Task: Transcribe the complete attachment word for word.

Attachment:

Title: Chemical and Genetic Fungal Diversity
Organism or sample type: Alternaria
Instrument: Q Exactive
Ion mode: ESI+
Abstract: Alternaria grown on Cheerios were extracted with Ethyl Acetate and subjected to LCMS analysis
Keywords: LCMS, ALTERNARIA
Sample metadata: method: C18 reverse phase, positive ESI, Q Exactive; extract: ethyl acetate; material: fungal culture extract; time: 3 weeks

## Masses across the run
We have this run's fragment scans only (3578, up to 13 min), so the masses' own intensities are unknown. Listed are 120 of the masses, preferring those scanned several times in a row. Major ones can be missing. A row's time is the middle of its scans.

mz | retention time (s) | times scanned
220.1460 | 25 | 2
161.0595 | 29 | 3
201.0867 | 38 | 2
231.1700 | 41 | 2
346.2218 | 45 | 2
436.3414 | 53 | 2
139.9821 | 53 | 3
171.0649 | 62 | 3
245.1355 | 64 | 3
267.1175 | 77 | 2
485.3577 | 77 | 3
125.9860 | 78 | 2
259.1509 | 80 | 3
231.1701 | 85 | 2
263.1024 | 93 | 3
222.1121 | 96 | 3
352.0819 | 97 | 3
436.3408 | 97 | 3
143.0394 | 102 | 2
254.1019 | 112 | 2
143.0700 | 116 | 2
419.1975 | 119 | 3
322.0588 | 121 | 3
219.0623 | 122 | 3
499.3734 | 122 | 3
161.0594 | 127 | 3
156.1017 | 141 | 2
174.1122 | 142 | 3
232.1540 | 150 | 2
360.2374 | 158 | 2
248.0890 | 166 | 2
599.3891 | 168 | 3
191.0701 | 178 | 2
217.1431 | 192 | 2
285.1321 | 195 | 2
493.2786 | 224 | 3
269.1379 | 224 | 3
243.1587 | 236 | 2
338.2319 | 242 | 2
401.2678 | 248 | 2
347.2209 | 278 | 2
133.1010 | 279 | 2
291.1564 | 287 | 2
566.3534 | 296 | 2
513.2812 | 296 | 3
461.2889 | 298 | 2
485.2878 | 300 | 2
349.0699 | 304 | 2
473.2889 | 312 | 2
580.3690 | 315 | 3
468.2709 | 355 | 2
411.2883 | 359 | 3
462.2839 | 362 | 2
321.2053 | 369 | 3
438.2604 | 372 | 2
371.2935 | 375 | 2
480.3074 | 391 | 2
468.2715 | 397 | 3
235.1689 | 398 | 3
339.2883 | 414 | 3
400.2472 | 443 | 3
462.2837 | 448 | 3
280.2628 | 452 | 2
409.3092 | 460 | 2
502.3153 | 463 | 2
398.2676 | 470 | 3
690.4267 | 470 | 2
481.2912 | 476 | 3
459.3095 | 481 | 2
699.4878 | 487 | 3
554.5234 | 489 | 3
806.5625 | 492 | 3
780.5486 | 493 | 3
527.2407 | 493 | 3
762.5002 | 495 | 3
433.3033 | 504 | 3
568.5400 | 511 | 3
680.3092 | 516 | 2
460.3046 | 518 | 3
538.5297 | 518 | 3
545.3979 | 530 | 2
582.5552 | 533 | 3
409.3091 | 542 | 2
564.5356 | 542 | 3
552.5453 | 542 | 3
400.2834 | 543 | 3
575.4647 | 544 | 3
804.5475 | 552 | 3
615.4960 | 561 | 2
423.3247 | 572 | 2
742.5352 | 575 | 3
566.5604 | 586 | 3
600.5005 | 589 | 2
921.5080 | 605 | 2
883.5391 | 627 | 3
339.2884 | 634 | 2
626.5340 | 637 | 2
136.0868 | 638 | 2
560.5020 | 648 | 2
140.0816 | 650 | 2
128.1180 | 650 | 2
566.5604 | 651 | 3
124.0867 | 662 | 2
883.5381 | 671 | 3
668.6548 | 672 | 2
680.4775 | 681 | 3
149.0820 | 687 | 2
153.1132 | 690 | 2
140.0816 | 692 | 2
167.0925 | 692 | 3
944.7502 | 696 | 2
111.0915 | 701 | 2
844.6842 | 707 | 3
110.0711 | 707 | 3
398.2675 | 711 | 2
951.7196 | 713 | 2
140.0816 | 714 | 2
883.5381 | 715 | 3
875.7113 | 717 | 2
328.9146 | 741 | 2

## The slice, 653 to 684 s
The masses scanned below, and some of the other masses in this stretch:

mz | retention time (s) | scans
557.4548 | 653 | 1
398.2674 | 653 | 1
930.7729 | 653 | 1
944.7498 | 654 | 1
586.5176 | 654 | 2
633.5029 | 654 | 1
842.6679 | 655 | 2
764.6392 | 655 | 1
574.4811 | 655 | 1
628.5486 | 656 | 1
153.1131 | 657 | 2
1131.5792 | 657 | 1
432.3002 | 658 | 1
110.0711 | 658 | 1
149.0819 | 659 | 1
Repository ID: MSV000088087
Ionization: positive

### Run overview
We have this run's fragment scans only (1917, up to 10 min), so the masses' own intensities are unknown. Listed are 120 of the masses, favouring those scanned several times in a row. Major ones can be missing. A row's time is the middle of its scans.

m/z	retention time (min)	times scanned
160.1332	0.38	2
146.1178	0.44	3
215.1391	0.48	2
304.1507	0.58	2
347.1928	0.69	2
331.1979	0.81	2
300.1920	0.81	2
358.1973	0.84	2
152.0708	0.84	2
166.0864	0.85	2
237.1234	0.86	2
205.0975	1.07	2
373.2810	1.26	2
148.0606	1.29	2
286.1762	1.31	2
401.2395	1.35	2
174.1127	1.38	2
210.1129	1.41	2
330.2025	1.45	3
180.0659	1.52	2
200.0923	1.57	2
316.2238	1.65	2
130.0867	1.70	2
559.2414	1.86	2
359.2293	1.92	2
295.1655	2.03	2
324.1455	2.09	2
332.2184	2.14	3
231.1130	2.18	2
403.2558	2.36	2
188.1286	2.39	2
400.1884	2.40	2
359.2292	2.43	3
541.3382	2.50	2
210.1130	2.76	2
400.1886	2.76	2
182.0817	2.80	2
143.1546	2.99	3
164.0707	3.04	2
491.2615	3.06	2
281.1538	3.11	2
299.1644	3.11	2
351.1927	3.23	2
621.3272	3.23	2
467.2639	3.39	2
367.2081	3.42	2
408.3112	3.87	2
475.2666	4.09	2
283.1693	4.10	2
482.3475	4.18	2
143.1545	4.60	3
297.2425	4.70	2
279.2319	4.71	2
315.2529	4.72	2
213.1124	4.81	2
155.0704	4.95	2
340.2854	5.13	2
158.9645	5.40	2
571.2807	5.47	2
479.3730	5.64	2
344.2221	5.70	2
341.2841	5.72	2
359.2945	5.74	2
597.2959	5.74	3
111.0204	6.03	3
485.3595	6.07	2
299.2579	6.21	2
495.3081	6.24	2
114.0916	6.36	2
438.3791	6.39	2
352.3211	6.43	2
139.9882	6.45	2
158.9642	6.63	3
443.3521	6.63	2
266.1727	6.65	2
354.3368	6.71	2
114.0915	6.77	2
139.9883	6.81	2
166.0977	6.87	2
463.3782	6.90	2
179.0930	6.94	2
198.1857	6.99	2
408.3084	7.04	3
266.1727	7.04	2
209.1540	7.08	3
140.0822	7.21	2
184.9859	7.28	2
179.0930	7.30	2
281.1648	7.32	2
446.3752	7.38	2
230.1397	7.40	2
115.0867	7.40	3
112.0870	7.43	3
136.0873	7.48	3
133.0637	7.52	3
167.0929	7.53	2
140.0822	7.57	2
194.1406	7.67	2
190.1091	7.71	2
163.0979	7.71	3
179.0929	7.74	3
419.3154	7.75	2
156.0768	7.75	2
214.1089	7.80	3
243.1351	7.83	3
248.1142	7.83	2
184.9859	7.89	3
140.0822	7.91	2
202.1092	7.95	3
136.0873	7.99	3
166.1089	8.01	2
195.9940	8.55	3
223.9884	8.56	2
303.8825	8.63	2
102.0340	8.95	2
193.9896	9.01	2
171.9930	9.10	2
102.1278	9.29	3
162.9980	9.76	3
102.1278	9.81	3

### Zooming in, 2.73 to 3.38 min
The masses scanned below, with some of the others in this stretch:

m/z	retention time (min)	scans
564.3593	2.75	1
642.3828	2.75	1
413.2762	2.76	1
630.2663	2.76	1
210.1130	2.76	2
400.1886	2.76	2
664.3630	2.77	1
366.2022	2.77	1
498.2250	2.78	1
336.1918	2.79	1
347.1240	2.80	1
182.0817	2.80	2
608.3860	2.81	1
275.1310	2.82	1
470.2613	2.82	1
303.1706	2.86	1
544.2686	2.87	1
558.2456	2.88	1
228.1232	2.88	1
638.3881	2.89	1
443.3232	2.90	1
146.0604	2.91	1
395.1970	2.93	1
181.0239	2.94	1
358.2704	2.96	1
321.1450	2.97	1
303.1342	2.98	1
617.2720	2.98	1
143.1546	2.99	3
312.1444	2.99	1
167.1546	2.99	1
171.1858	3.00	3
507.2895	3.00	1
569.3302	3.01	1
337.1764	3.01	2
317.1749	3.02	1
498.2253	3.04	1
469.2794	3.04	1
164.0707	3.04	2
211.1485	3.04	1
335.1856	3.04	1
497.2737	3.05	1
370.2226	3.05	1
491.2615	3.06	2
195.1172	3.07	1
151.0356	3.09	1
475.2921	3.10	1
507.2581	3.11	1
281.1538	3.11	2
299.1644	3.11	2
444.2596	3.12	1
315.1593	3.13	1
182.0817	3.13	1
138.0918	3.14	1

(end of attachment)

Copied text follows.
Title: Chemical and Genetic Fungal Diversity
Organism or sample type: Alternaria
Instrument: Q Exactive
Ion mode: ESI+
Abstract: Alternaria grown on Cheerios were extracted with Ethyl Acetate and subjected to LCMS analysis
Keywords: LCMS, ALTERNARIA
Sample metadata: method: C18 reverse phase, positive ESI, Q Exactive; extract: ethyl acetate; material: fungal culture extract; time: 3 weeks

## Masses across the run
We have this run's fragment scans only (3578, up to 13 min), so the masses' own intensities are unknown. Listed are 120 of the masses, preferring those scanned several times in a row. Major ones can be missing. A row's time is the middle of its scans.

mz | retention time (s) | times scanned
220.1460 | 25 | 2
161.0595 | 29 | 3
201.0867 | 38 | 2
231.1700 | 41 | 2
346.2218 | 45 | 2
436.3414 | 53 | 2
139.9821 | 53 | 3
171.0649 | 62 | 3
245.1355 | 64 | 3
267.1175 | 77 | 2
485.3577 | 77 | 3
125.9860 | 78 | 2
259.1509 | 80 | 3
231.1701 | 85 | 2
263.1024 | 93 | 3
222.1121 | 96 | 3
352.0819 | 97 | 3
436.3408 | 97 | 3
143.0394 | 102 | 2
254.1019 | 112 | 2
143.0700 | 116 | 2
419.1975 | 119 | 3
322.0588 | 121 | 3
219.0623 | 122 | 3
499.3734 | 122 | 3
161.0594 | 127 | 3
156.1017 | 141 | 2
174.1122 | 142 | 3
232.1540 | 150 | 2
360.2374 | 158 | 2
248.0890 | 166 | 2
599.3891 | 168 | 3
191.0701 | 178 | 2
217.1431 | 192 | 2
285.1321 | 195 | 2
493.2786 | 224 | 3
269.1379 | 224 | 3
243.1587 | 236 | 2
338.2319 | 242 | 2
401.2678 | 248 | 2
347.2209 | 278 | 2
133.1010 | 279 | 2
291.1564 | 287 | 2
566.3534 | 296 | 2
513.2812 | 296 | 3
461.2889 | 298 | 2
485.2878 | 300 | 2
349.0699 | 304 | 2
473.2889 | 312 | 2
580.3690 | 315 | 3
468.2709 | 355 | 2
411.2883 | 359 | 3
462.2839 | 362 | 2
321.2053 | 369 | 3
438.2604 | 372 | 2
371.2935 | 375 | 2
480.3074 | 391 | 2
468.2715 | 397 | 3
235.1689 | 398 | 3
339.2883 | 414 | 3
400.2472 | 443 | 3
462.2837 | 448 | 3
280.2628 | 452 | 2
409.3092 | 460 | 2
502.3153 | 463 | 2
398.2676 | 470 | 3
690.4267 | 470 | 2
481.2912 | 476 | 3
459.3095 | 481 | 2
699.4878 | 487 | 3
554.5234 | 489 | 3
806.5625 | 492 | 3
780.5486 | 493 | 3
527.2407 | 493 | 3
762.5002 | 495 | 3
433.3033 | 504 | 3
568.5400 | 511 | 3
680.3092 | 516 | 2
460.3046 | 518 | 3
538.5297 | 518 | 3
545.3979 | 530 | 2
582.5552 | 533 | 3
409.3091 | 542 | 2
564.5356 | 542 | 3
552.5453 | 542 | 3
400.2834 | 543 | 3
575.4647 | 544 | 3
804.5475 | 552 | 3
615.4960 | 561 | 2
423.3247 | 572 | 2
742.5352 | 575 | 3
566.5604 | 586 | 3
600.5005 | 589 | 2
921.5080 | 605 | 2
883.5391 | 627 | 3
339.2884 | 634 | 2
626.5340 | 637 | 2
136.0868 | 638 | 2
560.5020 | 648 | 2
140.0816 | 650 | 2
128.1180 | 650 | 2
566.5604 | 651 | 3
124.0867 | 662 | 2
883.5381 | 671 | 3
668.6548 | 672 | 2
680.4775 | 681 | 3
149.0820 | 687 | 2
153.1132 | 690 | 2
140.0816 | 692 | 2
167.0925 | 692 | 3
944.7502 | 696 | 2
111.0915 | 701 | 2
844.6842 | 707 | 3
110.0711 | 707 | 3
398.2675 | 711 | 2
951.7196 | 713 | 2
140.0816 | 714 | 2
883.5381 | 715 | 3
875.7113 | 717 | 2
328.9146 | 741 | 2

## The slice, 653 to 684 s
The masses scanned below, and some of the other masses in this stretch:

mz | retention time (s) | scans
557.4548 | 653 | 1
398.2674 | 653 | 1
930.7729 | 653 | 1
944.7498 | 654 | 1
586.5176 | 654 | 2
633.5029 | 654 | 1
842.6679 | 655 | 2
764.6392 | 655 | 1
574.4811 | 655 | 1
628.5486 | 656 | 1
153.1131 | 657 | 2
1131.5792 | 657 | 1
432.3002 | 658 | 1
110.0711 | 658 | 1
149.0819 | 659 | 1
Repository ID: MSV000088087
Ionization: positive

### Run overview
We have this run's fragment scans only (1917, up to 10 min), so the masses' own intensities are unknown. Listed are 120 of the masses, favouring those scanned several times in a row. Major ones can be missing. A row's time is the middle of its scans.

m/z	retention time (min)	times scanned
160.1332	0.38	2
146.1178	0.44	3
215.1391	0.48	2
304.1507	0.58	2
347.1928	0.69	2
331.1979	0.81	2
300.1920	0.81	2
358.1973	0.84	2
152.0708	0.84	2
166.0864	0.85	2
237.1234	0.86	2
205.0975	1.07	2
373.2810	1.26	2
148.0606	1.29	2
286.1762	1.31	2
401.2395	1.35	2
174.1127	1.38	2
210.1129	1.41	2
330.2025	1.45	3
180.0659	1.52	2
200.0923	1.57	2
316.2238	1.65	2
130.0867	1.70	2
559.2414	1.86	2
359.2293	1.92	2
295.1655	2.03	2
324.1455	2.09	2
332.2184	2.14	3
231.1130	2.18	2
403.2558	2.36	2
188.1286	2.39	2
400.1884	2.40	2
359.2292	2.43	3
541.3382	2.50	2
210.1130	2.76	2
400.1886	2.76	2
182.0817	2.80	2
143.1546	2.99	3
164.0707	3.04	2
491.2615	3.06	2
281.1538	3.11	2
299.1644	3.11	2
351.1927	3.23	2
621.3272	3.23	2
467.2639	3.39	2
367.2081	3.42	2
408.3112	3.87	2
475.2666	4.09	2
283.1693	4.10	2
482.3475	4.18	2
143.1545	4.60	3
297.2425	4.70	2
279.2319	4.71	2
315.2529	4.72	2
213.1124	4.81	2
155.0704	4.95	2
340.2854	5.13	2
158.9645	5.40	2
571.2807	5.47	2
479.3730	5.64	2
344.2221	5.70	2
341.2841	5.72	2
359.2945	5.74	2
597.2959	5.74	3
111.0204	6.03	3
485.3595	6.07	2
299.2579	6.21	2
495.3081	6.24	2
114.0916	6.36	2
438.3791	6.39	2
352.3211	6.43	2
139.9882	6.45	2
158.9642	6.63	3
443.3521	6.63	2
266.1727	6.65	2
354.3368	6.71	2
114.0915	6.77	2
139.9883	6.81	2
166.0977	6.87	2
463.3782	6.90	2
179.0930	6.94	2
198.1857	6.99	2
408.3084	7.04	3
266.1727	7.04	2
209.1540	7.08	3
140.0822	7.21	2
184.9859	7.28	2
179.0930	7.30	2
281.1648	7.32	2
446.3752	7.38	2
230.1397	7.40	2
115.0867	7.40	3
112.0870	7.43	3
136.0873	7.48	3
133.0637	7.52	3
167.0929	7.53	2
140.0822	7.57	2
194.1406	7.67	2
190.1091	7.71	2
163.0979	7.71	3
179.0929	7.74	3
419.3154	7.75	2
156.0768	7.75	2
214.1089	7.80	3
243.1351	7.83	3
248.1142	7.83	2
184.9859	7.89	3
140.0822	7.91	2
202.1092	7.95	3
136.0873	7.99	3
166.1089	8.01	2
195.9940	8.55	3
223.9884	8.56	2
303.8825	8.63	2
102.0340	8.95	2
193.9896	9.01	2
171.9930	9.10	2
102.1278	9.29	3
162.9980	9.76	3
102.1278	9.81	3

### Zooming in, 2.73 to 3.38 min
The masses scanned below, with some of the others in this stretch:

m/z	retention time (min)	scans
564.3593	2.75	1
642.3828	2.75	1
413.2762	2.76	1
630.2663	2.76	1
210.1130	2.76	2
400.1886	2.76	2
664.3630	2.77	1
366.2022	2.77	1
498.2250	2.78	1
336.1918	2.79	1
347.1240	2.80	1
182.0817	2.80	2
608.3860	2.81	1
275.1310	2.82	1
470.2613	2.82	1
303.1706	2.86	1
544.2686	2.87	1
558.2456	2.88	1
228.1232	2.88	1
638.3881	2.89	1
443.3232	2.90	1
146.0604	2.91	1
395.1970	2.93	1
181.0239	2.94	1
358.2704	2.96	1
321.1450	2.97	1
303.1342	2.98	1
617.2720	2.98	1
143.1546	2.99	3
312.1444	2.99	1
167.1546	2.99	1
171.1858	3.00	3
507.2895	3.00	1
569.3302	3.01	1
337.1764	3.01	2
317.1749	3.02	1
498.2253	3.04	1
469.2794	3.04	1
164.0707	3.04	2
211.1485	3.04	1
335.1856	3.04	1
497.2737	3.05	1
370.2226	3.05	1
491.2615	3.06	2
195.1172	3.07	1
151.0356	3.09	1
475.2921	3.10	1
507.2581	3.11	1
281.1538	3.11	2
299.1644	3.11	2
444.2596	3.12	1
315.1593	3.13	1
182.0817	3.13	1
138.0918	3.14	1